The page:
Intended for healthcare professionals

Rapid response to:

Reviews PERSONAL VIEWS

The nursing profession's coming of age

BMJ 2005; 331 doi: https://doi.org/10.1136/bmj.331.7529.1415 (Published 08 December 2005) Cite this as: BMJ 2005;331:1415

Rapid Response:

The nurse practitioner: enhancing the quality of patient care

Editor

I have read with interest the many responses to my Personal View (1)
and welcome the debate that is now taking place but would like to clarify
some misconceptions.

One widely expressed reactionary fear is that any blurring between
medicine and nursing might herald the end of each as a distinct profession
and that the NHS would be the poorer because of it. Pearson and Coull
refer to the “dumbing down” of medicine by nurse practitioners (NPs) and
Leeds perceives the NP as an unnecessary duplicate general practitioner
(GP). In my own practice patients often ask to see me rather than a
doctor, not because I am better, but because I can respond more
appropriately to their needs, and in so doing I free up doctor time for
patients of a different complexity who prefer medical care.

There are clearly aspects of medicine that only a doctor can perform,
just as some roles are primarily the province of nursing and thus each
profession can never fully substitute for the other. However, there is a
large middle ground where distinctions are less well demarcated. Thus when
I auscultate the chest of a patient does this mean I am being a doctor,
and therefore less of a nurse? Obviously not! When a doctor holds the hand
of a patient and comforts them, is he or she being a nurse? No, merely
being compassionate and caring! This is where the divisions between
medicine and nursing are unhelpful. I find insulting the accusation that
in becoming a NP I despise my profession of nursing (Duncan) and Coull’s
extreme view that senior nurses such as myself are causing “the death of
good nursing care” has no basis in fact. On the contrary my expanded role,
encompassing aspects of both medicine and nursing, allows me to give
better and more complete care.

I am also accused of attempting to equate my years of education and
experience to a medical degree (Duncan, Roscoe, Henry). This is not so.
However I do argue that my education has had sufficient breadth and depth
to equip me with the skills needed for my role. I am fortunate in working
with GP colleagues who are on hand to advise me whenever I need a medical
opinion, and they in turn, often approach me with a clinical query. This
is how it should be: doctors and nurses supporting each other in a spirit
of mutual respect and trust, acknowledging the contributions of each to
patient care and learning from each other, and at all times working within
the confines of their own competence. The NP, although often dubbed an
“autonomous practitioner”, works interdependently to complement but not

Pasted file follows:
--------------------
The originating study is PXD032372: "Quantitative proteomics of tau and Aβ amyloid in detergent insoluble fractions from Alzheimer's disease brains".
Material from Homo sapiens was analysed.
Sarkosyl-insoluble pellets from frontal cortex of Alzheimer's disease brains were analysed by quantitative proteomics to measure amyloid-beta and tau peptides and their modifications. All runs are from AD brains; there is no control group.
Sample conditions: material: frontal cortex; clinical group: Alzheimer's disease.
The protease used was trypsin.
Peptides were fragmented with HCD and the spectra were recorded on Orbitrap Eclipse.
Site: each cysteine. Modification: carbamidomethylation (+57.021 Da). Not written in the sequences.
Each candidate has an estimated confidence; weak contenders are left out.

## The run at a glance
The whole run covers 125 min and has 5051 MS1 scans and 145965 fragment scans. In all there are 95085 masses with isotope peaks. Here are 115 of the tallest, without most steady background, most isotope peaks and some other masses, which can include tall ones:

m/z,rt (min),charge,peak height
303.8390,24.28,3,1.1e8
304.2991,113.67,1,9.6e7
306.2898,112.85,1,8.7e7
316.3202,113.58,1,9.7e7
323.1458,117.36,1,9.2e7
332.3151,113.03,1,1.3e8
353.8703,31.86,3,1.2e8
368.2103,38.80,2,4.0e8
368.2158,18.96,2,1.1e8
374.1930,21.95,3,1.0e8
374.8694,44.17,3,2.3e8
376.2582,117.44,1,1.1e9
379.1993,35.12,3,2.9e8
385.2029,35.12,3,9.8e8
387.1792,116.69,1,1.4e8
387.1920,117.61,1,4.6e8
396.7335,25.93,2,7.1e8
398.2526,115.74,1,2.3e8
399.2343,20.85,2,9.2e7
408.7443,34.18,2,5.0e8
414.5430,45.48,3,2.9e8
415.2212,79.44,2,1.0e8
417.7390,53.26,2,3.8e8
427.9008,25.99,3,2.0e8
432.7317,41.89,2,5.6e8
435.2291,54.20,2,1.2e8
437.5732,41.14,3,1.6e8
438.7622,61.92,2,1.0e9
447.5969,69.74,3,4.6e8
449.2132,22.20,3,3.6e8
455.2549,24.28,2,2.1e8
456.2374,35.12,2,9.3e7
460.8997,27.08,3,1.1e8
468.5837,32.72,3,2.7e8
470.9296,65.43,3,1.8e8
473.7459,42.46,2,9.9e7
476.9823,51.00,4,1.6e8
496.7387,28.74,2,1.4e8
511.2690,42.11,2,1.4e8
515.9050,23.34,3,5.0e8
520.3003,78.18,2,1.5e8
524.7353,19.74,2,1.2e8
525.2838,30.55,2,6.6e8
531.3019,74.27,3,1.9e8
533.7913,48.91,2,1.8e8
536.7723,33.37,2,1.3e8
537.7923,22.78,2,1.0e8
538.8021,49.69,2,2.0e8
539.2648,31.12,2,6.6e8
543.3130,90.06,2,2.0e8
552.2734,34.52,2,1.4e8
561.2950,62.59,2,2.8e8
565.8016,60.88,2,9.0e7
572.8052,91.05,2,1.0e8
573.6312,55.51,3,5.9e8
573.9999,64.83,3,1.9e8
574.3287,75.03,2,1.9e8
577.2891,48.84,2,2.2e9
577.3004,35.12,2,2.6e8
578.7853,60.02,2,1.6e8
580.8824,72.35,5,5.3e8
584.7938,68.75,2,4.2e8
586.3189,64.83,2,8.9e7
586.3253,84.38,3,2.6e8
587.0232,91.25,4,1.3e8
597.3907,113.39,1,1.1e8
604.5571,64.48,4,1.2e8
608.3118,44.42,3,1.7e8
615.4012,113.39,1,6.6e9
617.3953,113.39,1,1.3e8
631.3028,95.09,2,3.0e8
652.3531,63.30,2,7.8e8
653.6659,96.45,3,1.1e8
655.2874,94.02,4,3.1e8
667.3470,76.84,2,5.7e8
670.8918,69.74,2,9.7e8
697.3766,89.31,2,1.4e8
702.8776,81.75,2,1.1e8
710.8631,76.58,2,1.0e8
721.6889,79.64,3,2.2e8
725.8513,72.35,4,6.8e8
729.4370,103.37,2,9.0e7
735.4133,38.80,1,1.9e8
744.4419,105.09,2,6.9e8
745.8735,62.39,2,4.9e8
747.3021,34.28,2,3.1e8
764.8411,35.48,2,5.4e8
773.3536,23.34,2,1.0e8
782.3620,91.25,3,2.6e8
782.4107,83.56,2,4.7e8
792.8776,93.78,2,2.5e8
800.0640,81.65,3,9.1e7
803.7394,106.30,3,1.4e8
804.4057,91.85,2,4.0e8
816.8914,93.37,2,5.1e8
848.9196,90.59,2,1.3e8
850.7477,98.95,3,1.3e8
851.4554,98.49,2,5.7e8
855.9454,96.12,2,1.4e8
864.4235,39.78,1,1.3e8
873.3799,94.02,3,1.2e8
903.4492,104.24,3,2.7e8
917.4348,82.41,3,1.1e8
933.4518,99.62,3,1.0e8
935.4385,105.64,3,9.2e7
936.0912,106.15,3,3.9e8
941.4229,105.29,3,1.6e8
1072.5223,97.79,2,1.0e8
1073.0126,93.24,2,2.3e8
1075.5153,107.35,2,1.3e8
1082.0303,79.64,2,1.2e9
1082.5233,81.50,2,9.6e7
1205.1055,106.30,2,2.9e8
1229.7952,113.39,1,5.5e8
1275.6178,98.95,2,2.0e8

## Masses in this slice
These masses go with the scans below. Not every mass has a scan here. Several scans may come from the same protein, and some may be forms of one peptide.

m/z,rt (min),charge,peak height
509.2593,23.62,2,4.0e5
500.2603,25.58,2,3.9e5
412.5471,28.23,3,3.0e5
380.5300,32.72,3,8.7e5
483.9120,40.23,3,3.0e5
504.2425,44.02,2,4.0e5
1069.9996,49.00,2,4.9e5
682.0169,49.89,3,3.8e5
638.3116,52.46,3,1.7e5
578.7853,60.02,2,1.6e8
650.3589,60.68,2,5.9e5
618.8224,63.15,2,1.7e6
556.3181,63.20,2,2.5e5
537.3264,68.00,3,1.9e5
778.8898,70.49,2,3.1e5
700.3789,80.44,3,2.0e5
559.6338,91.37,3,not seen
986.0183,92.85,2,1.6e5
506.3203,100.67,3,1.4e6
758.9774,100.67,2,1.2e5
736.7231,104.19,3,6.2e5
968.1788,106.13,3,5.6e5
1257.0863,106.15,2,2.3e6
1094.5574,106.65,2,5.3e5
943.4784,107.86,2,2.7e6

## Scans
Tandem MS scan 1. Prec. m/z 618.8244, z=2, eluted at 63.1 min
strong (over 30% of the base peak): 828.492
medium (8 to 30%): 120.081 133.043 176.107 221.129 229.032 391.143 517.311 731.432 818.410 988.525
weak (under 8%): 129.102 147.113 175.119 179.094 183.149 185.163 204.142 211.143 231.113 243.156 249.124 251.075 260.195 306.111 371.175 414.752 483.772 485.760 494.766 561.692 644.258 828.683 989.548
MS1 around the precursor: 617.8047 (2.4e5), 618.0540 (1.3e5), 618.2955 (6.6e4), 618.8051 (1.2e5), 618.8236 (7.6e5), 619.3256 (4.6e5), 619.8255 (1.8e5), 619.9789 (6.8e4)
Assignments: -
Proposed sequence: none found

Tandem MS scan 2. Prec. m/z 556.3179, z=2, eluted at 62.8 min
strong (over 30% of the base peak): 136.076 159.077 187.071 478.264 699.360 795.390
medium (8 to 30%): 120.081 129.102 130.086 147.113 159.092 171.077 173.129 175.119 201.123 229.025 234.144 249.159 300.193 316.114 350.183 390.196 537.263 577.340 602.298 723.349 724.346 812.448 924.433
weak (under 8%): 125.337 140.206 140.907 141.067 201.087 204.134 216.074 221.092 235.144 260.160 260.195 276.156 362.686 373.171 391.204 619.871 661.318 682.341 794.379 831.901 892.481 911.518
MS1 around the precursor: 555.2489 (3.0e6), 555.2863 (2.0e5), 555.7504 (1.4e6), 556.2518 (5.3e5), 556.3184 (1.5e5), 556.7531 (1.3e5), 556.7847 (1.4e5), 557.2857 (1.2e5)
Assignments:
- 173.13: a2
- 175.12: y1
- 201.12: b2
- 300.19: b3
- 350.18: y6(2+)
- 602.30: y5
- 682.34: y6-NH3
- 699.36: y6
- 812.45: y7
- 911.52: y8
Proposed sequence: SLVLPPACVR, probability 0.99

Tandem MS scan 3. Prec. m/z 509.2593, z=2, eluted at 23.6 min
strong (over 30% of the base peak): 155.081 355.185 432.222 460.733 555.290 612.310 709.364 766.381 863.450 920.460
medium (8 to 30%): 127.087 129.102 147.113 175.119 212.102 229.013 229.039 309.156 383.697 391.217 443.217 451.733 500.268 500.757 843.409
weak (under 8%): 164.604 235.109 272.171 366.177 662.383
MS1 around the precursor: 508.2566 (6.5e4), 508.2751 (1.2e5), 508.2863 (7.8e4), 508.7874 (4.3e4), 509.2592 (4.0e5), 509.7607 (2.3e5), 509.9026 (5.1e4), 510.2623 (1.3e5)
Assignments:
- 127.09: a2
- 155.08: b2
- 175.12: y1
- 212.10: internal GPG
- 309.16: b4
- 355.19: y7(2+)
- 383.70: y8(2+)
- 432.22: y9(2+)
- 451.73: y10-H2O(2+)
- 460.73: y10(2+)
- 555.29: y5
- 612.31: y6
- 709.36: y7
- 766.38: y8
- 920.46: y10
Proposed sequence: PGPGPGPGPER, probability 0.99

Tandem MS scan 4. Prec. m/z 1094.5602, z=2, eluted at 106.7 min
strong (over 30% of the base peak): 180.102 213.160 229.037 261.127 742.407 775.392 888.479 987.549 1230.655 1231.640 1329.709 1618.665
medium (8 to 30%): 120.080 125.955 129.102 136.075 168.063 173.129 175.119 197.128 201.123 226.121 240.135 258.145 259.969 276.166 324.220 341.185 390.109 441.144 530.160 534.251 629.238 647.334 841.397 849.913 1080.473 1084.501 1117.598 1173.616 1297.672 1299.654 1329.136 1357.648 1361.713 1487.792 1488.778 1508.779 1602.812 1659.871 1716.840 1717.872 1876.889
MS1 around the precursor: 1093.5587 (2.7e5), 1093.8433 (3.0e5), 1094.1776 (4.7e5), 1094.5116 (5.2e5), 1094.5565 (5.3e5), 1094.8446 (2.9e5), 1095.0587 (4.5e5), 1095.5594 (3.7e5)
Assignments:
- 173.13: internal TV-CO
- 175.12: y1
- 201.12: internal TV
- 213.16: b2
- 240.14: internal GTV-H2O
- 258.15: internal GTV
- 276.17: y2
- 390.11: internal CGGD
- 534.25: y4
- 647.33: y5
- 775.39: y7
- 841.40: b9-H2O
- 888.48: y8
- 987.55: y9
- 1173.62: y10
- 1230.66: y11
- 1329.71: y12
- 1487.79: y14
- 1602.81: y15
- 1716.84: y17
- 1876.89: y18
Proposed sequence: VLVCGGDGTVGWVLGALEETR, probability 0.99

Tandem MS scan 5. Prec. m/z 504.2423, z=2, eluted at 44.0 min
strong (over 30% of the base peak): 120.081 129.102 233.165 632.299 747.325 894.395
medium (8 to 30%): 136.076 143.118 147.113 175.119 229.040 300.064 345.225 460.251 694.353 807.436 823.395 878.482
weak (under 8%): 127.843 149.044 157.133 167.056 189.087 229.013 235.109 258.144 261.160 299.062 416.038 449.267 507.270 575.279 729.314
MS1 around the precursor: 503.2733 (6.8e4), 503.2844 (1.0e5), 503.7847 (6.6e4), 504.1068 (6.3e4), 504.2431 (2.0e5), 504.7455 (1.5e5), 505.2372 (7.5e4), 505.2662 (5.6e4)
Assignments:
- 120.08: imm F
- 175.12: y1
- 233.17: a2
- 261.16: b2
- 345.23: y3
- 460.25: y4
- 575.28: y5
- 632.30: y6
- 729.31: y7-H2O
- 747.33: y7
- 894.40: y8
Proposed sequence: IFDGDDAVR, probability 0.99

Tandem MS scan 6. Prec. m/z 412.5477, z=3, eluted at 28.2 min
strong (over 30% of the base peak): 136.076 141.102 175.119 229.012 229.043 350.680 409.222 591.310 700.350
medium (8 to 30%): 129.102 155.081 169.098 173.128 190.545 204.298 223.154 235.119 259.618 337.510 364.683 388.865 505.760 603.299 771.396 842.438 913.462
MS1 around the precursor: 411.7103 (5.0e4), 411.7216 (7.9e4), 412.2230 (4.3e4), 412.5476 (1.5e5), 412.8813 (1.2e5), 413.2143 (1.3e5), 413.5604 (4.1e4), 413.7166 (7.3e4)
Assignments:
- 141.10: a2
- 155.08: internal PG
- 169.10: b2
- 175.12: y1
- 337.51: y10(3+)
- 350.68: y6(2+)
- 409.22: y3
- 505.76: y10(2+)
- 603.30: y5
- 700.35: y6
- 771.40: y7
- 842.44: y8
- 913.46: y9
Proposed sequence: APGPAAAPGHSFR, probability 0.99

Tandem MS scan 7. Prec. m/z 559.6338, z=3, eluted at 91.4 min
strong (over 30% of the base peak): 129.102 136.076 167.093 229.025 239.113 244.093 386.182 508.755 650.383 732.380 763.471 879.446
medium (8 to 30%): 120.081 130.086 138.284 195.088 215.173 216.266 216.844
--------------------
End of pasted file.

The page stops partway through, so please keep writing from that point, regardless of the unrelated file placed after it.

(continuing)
replace the doctor.

I welcome the Nursing and Midwifery Council’s (NMC) move to regulate
the role of the “advanced nurse practitioner” so that only those who have
demonstrated the required standard can use the title. This will protect
the public and also the nurse in terms of giving him or her the authority
to practise. The Royal College of Nursing (RCN) (2) has developed
competencies and domains of practice for the NP role and this defines the
standards we work to and outlines our responsibilities.

This brings me to medico-legal issues (Nesbitt). Yes, the NP is
indeed accountable for his or her clinical and prescribing decisions. The
RCN indemnifies us and many also belong to a medical defence organisation.
Learning to manage uncertainty and risk taking is integral to the NP role
and why I believe the soonest the NP title is regulated by the NMC the
better.

I would like to apologise if I gave the impression that only nurses
can give holistic care and are better communicators than doctors. There is
however research (3, 4) to suggest enhanced patient satisfaction with
nurse consultations, but this does not mean that nurses have the monopoly
in care and compassion. Many nurses spend more time with their patients
and this is one reason why patient satisfaction is higher. As Seale has
said the challenge for nurses is to speed up without affecting outcomes
and that the challenge for doctors might be to learn from nursing
communication styles (4). So, yet again, we could learn from each other
and we should celebrate our differences, not feel threatened.

In conclusion, NPs are most definitely “not wannabee doctors”
(Magennis). We are proud to be nurses offering our patients better care
because of our greater knowledge and we complement, but do not replace the
roles of our medical colleagues. In the modern NHS it is not possible to
deliver the care patients need without working in active cooperation-
doctor, patient and nurse in partnership.

1. Young G. The nursing profession’s coming of age. BMJ 2005;
331;1415

2. Nurse Practitioners –an RCN Guide to the NP Role, Competencies and
Programme Accreditation. Royal College of Nursing 2005

3. Horrocks S, Anderson E, Salisbury C. Systematic review of whether nurse
practitioners working in primary care can provide equivalent care to
doctors. BMJ 2002; 324: 819-823

4. Seale C, Anderson E and Kinnersley P. Comparison of general
practitioner and nurse practitioner consultations: an observational study.
Br J Gen Pract 2005; 55: 938-43

Competing interests:
I am a nurse practitioner in general practice

Competing interests: No competing interests

19 December 2005
Ghislaine C Young
nurse practitioner
Sjpley BD183EE